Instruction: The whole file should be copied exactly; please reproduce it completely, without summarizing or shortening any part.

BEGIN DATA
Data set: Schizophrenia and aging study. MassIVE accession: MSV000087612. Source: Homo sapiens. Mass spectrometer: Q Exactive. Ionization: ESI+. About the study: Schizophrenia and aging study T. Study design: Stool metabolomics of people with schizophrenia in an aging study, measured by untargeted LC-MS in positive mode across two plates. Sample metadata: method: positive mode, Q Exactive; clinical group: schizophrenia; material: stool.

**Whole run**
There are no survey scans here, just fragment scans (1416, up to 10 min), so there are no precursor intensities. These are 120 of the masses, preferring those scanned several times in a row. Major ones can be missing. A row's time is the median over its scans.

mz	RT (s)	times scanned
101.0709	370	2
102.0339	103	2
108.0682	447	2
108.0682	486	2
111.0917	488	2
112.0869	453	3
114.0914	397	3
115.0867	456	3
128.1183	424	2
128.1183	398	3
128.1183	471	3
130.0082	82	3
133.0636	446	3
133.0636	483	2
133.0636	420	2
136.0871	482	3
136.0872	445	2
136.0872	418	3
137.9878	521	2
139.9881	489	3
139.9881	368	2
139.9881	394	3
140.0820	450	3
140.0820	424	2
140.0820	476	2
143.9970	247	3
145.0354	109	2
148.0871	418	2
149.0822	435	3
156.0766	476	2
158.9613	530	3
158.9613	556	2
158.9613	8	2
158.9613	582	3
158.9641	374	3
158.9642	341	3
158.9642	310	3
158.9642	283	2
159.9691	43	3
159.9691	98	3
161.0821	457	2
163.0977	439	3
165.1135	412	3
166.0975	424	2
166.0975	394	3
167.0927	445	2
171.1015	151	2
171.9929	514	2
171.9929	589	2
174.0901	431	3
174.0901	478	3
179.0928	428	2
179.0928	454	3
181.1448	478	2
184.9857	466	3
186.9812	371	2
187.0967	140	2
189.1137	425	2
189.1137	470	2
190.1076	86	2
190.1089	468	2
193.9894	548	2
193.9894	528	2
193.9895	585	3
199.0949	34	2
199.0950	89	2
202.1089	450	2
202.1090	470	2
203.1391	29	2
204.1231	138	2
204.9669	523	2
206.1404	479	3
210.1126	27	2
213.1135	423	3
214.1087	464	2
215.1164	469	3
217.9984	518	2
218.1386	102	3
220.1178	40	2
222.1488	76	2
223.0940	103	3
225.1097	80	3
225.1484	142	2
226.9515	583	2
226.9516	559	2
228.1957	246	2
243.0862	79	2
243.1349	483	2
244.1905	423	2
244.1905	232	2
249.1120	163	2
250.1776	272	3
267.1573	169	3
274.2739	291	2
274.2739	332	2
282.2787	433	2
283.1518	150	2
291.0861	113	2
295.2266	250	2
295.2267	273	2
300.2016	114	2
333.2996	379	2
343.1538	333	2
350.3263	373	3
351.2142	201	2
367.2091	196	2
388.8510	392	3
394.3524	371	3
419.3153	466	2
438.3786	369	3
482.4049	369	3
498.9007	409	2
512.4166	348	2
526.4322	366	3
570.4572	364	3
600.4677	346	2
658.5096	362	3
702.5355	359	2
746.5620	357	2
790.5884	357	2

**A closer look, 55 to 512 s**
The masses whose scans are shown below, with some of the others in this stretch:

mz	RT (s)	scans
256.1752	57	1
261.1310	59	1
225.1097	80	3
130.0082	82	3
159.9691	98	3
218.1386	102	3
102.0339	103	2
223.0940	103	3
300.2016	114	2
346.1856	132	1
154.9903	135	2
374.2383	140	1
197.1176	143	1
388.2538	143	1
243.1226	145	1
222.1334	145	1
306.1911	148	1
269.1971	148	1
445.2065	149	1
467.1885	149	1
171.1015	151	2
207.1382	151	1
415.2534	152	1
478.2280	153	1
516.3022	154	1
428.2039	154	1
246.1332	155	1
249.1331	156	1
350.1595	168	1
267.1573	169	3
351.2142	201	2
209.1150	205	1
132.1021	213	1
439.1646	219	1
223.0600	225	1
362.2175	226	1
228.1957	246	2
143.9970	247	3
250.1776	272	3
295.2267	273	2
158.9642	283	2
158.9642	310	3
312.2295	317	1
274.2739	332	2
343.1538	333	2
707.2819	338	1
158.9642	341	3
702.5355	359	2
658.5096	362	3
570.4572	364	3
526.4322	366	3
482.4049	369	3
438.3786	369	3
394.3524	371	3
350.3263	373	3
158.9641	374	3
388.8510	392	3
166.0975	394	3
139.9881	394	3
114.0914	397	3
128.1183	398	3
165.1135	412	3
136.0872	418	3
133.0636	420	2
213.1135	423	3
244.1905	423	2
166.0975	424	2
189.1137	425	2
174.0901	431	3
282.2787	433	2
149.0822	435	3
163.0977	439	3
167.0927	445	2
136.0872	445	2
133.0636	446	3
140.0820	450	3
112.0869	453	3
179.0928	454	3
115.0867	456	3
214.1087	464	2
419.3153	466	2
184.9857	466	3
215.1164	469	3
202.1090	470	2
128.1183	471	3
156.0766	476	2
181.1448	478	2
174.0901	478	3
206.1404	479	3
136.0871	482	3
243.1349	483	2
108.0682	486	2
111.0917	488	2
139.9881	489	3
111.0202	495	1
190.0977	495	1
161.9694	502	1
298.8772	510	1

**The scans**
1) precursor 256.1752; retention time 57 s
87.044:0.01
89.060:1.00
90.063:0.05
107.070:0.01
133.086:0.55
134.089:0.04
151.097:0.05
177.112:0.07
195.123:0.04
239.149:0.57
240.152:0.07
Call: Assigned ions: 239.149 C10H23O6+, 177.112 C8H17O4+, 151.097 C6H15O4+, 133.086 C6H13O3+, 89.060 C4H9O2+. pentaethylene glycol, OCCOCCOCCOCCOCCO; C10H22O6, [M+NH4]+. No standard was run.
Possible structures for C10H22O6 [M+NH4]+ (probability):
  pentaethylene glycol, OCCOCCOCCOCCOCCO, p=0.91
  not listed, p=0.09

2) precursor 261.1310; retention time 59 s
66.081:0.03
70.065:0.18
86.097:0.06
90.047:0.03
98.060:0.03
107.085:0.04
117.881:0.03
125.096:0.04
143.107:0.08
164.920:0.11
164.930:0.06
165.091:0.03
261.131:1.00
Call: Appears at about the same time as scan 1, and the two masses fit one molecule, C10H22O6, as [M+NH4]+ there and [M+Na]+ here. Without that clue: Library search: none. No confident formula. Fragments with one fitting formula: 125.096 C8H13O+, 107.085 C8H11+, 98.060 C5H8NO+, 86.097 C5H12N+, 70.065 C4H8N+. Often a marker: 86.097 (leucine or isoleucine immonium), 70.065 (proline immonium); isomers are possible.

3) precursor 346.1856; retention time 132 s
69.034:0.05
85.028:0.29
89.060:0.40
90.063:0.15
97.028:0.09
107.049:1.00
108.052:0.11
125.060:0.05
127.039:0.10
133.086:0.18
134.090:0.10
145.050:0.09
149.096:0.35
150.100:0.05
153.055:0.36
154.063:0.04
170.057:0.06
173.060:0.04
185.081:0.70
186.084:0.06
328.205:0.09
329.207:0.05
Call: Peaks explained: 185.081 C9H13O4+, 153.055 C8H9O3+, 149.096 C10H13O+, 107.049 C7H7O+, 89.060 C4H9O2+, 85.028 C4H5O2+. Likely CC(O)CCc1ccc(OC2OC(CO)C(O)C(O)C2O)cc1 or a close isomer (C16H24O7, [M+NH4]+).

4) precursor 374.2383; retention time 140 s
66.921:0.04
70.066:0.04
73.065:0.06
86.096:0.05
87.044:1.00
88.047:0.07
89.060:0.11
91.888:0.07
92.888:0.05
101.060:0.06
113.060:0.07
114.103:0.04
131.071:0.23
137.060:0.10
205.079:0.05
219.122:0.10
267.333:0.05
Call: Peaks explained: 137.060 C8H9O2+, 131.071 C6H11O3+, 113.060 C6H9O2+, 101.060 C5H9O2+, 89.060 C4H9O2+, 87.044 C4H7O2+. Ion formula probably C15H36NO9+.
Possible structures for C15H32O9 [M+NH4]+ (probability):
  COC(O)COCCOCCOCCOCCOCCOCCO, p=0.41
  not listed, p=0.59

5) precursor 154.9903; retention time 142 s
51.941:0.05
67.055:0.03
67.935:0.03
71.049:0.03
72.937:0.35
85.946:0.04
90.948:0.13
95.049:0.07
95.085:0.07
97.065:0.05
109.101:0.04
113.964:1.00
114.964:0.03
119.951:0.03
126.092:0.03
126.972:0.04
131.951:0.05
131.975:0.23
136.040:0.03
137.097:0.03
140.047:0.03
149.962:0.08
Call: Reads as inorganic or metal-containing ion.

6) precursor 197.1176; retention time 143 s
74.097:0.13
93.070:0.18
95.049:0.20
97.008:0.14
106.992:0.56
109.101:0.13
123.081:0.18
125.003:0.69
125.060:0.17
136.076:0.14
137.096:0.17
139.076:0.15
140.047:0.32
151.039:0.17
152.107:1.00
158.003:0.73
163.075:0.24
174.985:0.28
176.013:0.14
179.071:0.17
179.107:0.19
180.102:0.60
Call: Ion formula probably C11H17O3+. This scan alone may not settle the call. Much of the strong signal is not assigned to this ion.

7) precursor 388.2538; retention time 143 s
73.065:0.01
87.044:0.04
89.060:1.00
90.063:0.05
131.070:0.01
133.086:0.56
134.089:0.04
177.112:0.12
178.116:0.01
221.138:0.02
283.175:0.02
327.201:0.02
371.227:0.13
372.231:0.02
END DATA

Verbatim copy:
Data set: Schizophrenia and aging study. MassIVE accession: MSV000087612. Source: Homo sapiens. Mass spectrometer: Q Exactive. Ionization: ESI+. About the study: Schizophrenia and aging study T. Study design: Stool metabolomics of people with schizophrenia in an aging study, measured by untargeted LC-MS in positive mode across two plates. Sample metadata: method: positive mode, Q Exactive; clinical group: schizophrenia; material: stool.

**Whole run**
There are no survey scans here, just fragment scans (1416, up to 10 min), so there are no precursor intensities. These are 120 of the masses, preferring those scanned several times in a row. Major ones can be missing. A row's time is the median over its scans.

mz	RT (s)	times scanned
101.0709	370	2
102.0339	103	2
108.0682	447	2
108.0682	486	2
111.0917	488	2
112.0869	453	3
114.0914	397	3
115.0867	456	3
128.1183	424	2
128.1183	398	3
128.1183	471	3
130.0082	82	3
133.0636	446	3
133.0636	483	2
133.0636	420	2
136.0871	482	3
136.0872	445	2
136.0872	418	3
137.9878	521	2
139.9881	489	3
139.9881	368	2
139.9881	394	3
140.0820	450	3
140.0820	424	2
140.0820	476	2
143.9970	247	3
145.0354	109	2
148.0871	418	2
149.0822	435	3
156.0766	476	2
158.9613	530	3
158.9613	556	2
158.9613	8	2
158.9613	582	3
158.9641	374	3
158.9642	341	3
158.9642	310	3
158.9642	283	2
159.9691	43	3
159.9691	98	3
161.0821	457	2
163.0977	439	3
165.1135	412	3
166.0975	424	2
166.0975	394	3
167.0927	445	2
171.1015	151	2
171.9929	514	2
171.9929	589	2
174.0901	431	3
174.0901	478	3
179.0928	428	2
179.0928	454	3
181.1448	478	2
184.9857	466	3
186.9812	371	2
187.0967	140	2
189.1137	425	2
189.1137	470	2
190.1076	86	2
190.1089	468	2
193.9894	548	2
193.9894	528	2
193.9895	585	3
199.0949	34	2
199.0950	89	2
202.1089	450	2
202.1090	470	2
203.1391	29	2
204.1231	138	2
204.9669	523	2
206.1404	479	3
210.1126	27	2
213.1135	423	3
214.1087	464	2
215.1164	469	3
217.9984	518	2
218.1386	102	3
220.1178	40	2
222.1488	76	2
223.0940	103	3
225.1097	80	3
225.1484	142	2
226.9515	583	2
226.9516	559	2
228.1957	246	2
243.0862	79	2
243.1349	483	2
244.1905	423	2
244.1905	232	2
249.1120	163	2
250.1776	272	3
267.1573	169	3
274.2739	291	2
274.2739	332	2
282.2787	433	2
283.1518	150	2
291.0861	113	2
295.2266	250	2
295.2267	273	2
300.2016	114	2
333.2996	379	2
343.1538	333	2
350.3263	373	3
351.2142	201	2
367.2091	196	2
388.8510	392	3
394.3524	371	3
419.3153	466	2
438.3786	369	3
482.4049	369	3
498.9007	409	2
512.4166	348	2
526.4322	366	3
570.4572	364	3
600.4677	346	2
658.5096	362	3
702.5355	359	2
746.5620	357	2
790.5884	357	2

**A closer look, 55 to 512 s**
The masses whose scans are shown below, with some of the others in this stretch:

mz	RT (s)	scans
256.1752	57	1
261.1310	59	1
225.1097	80	3
130.0082	82	3
159.9691	98	3
218.1386	102	3
102.0339	103	2
223.0940	103	3
300.2016	114	2
346.1856	132	1
154.9903	135	2
374.2383	140	1
197.1176	143	1
388.2538	143	1
243.1226	145	1
222.1334	145	1
306.1911	148	1
269.1971	148	1
445.2065	149	1
467.1885	149	1
171.1015	151	2
207.1382	151	1
415.2534	152	1
478.2280	153	1
516.3022	154	1
428.2039	154	1
246.1332	155	1
249.1331	156	1
350.1595	168	1
267.1573	169	3
351.2142	201	2
209.1150	205	1
132.1021	213	1
439.1646	219	1
223.0600	225	1
362.2175	226	1
228.1957	246	2
143.9970	247	3
250.1776	272	3
295.2267	273	2
158.9642	283	2
158.9642	310	3
312.2295	317	1
274.2739	332	2
343.1538	333	2
707.2819	338	1
158.9642	341	3
702.5355	359	2
658.5096	362	3
570.4572	364	3
526.4322	366	3
482.4049	369	3
438.3786	369	3
394.3524	371	3
350.3263	373	3
158.9641	374	3
388.8510	392	3
166.0975	394	3
139.9881	394	3
114.0914	397	3
128.1183	398	3
165.1135	412	3
136.0872	418	3
133.0636	420	2
213.1135	423	3
244.1905	423	2
166.0975	424	2
189.1137	425	2
174.0901	431	3
282.2787	433	2
149.0822	435	3
163.0977	439	3
167.0927	445	2
136.0872	445	2
133.0636	446	3
140.0820	450	3
112.0869	453	3
179.0928	454	3
115.0867	456	3
214.1087	464	2
419.3153	466	2
184.9857	466	3
215.1164	469	3
202.1090	470	2
128.1183	471	3
156.0766	476	2
181.1448	478	2
174.0901	478	3
206.1404	479	3
136.0871	482	3
243.1349	483	2
108.0682	486	2
111.0917	488	2
139.9881	489	3
111.0202	495	1
190.0977	495	1
161.9694	502	1
298.8772	510	1

**The scans**
1) precursor 256.1752; retention time 57 s
87.044:0.01
89.060:1.00
90.063:0.05
107.070:0.01
133.086:0.55
134.089:0.04
151.097:0.05
177.112:0.07
195.123:0.04
239.149:0.57
240.152:0.07
Call: Assigned ions: 239.149 C10H23O6+, 177.112 C8H17O4+, 151.097 C6H15O4+, 133.086 C6H13O3+, 89.060 C4H9O2+. pentaethylene glycol, OCCOCCOCCOCCOCCO; C10H22O6, [M+NH4]+. No standard was run.
Possible structures for C10H22O6 [M+NH4]+ (probability):
  pentaethylene glycol, OCCOCCOCCOCCOCCO, p=0.91
  not listed, p=0.09

2) precursor 261.1310; retention time 59 s
66.081:0.03
70.065:0.18
86.097:0.06
90.047:0.03
98.060:0.03
107.085:0.04
117.881:0.03
125.096:0.04
143.107:0.08
164.920:0.11
164.930:0.06
165.091:0.03
261.131:1.00
Call: Appears at about the same time as scan 1, and the two masses fit one molecule, C10H22O6, as [M+NH4]+ there and [M+Na]+ here. Without that clue: Library search: none. No confident formula. Fragments with one fitting formula: 125.096 C8H13O+, 107.085 C8H11+, 98.060 C5H8NO+, 86.097 C5H12N+, 70.065 C4H8N+. Often a marker: 86.097 (leucine or isoleucine immonium), 70.065 (proline immonium); isomers are possible.

3) precursor 346.1856; retention time 132 s
69.034:0.05
85.028:0.29
89.060:0.40
90.063:0.15
97.028:0.09
107.049:1.00
108.052:0.11
125.060:0.05
127.039:0.10
133.086:0.18
134.090:0.10
145.050:0.09
149.096:0.35
150.100:0.05
153.055:0.36
154.063:0.04
170.057:0.06
173.060:0.04
185.081:0.70
186.084:0.06
328.205:0.09
329.207:0.05
Call: Peaks explained: 185.081 C9H13O4+, 153.055 C8H9O3+, 149.096 C10H13O+, 107.049 C7H7O+, 89.060 C4H9O2+, 85.028 C4H5O2+. Likely CC(O)CCc1ccc(OC2OC(CO)C(O)C(O)C2O)cc1 or a close isomer (C16H24O7, [M+NH4]+).

4) precursor 374.2383; retention time 140 s
66.921:0.04
70.066:0.04
73.065:0.06
86.096:0.05
87.044:1.00
88.047:0.07
89.060:0.11
91.888:0.07
92.888:0.05
101.060:0.06
113.060:0.07
114.103:0.04
131.071:0.23
137.060:0.10
205.079:0.05
219.122:0.10
267.333:0.05
Call: Peaks explained: 137.060 C8H9O2+, 131.071 C6H11O3+, 113.060 C6H9O2+, 101.060 C5H9O2+, 89.060 C4H9O2+, 87.044 C4H7O2+. Ion formula probably C15H36NO9+.
Possible structures for C15H32O9 [M+NH4]+ (probability):
  COC(O)COCCOCCOCCOCCOCCOCCO, p=0.41
  not listed, p=0.59

5) precursor 154.9903; retention time 142 s
51.941:0.05
67.055:0.03
67.935:0.03
71.049:0.03
72.937:0.35
85.946:0.04
90.948:0.13
95.049:0.07
95.085:0.07
97.065:0.05
109.101:0.04
113.964:1.00
114.964:0.03
119.951:0.03
126.092:0.03
126.972:0.04
131.951:0.05
131.975:0.23
136.040:0.03
137.097:0.03
140.047:0.03
149.962:0.08
Call: Reads as inorganic or metal-containing ion.

6) precursor 197.1176; retention time 143 s
74.097:0.13
93.070:0.18
95.049:0.20
97.008:0.14
106.992:0.56
109.101:0.13
123.081:0.18
125.003:0.69
125.060:0.17
136.076:0.14
137.096:0.17
139.076:0.15
140.047:0.32
151.039:0.17
152.107:1.00
158.003:0.73
163.075:0.24
174.985:0.28
176.013:0.14
179.071:0.17
179.107:0.19
180.102:0.60
Call: Ion formula probably C11H17O3+. This scan alone may not settle the call. Much of the strong signal is not assigned to this ion.

7) precursor 388.2538; retention time 143 s
73.065:0.01
87.044:0.04
89.060:1.00
90.063:0.05
131.070:0.01
133.086:0.56
134.089:0.04
177.112:0.12
178.116:0.01
221.138:0.02
283.175:0.02
327.201:0.02
371.227:0.13
372.231:0.02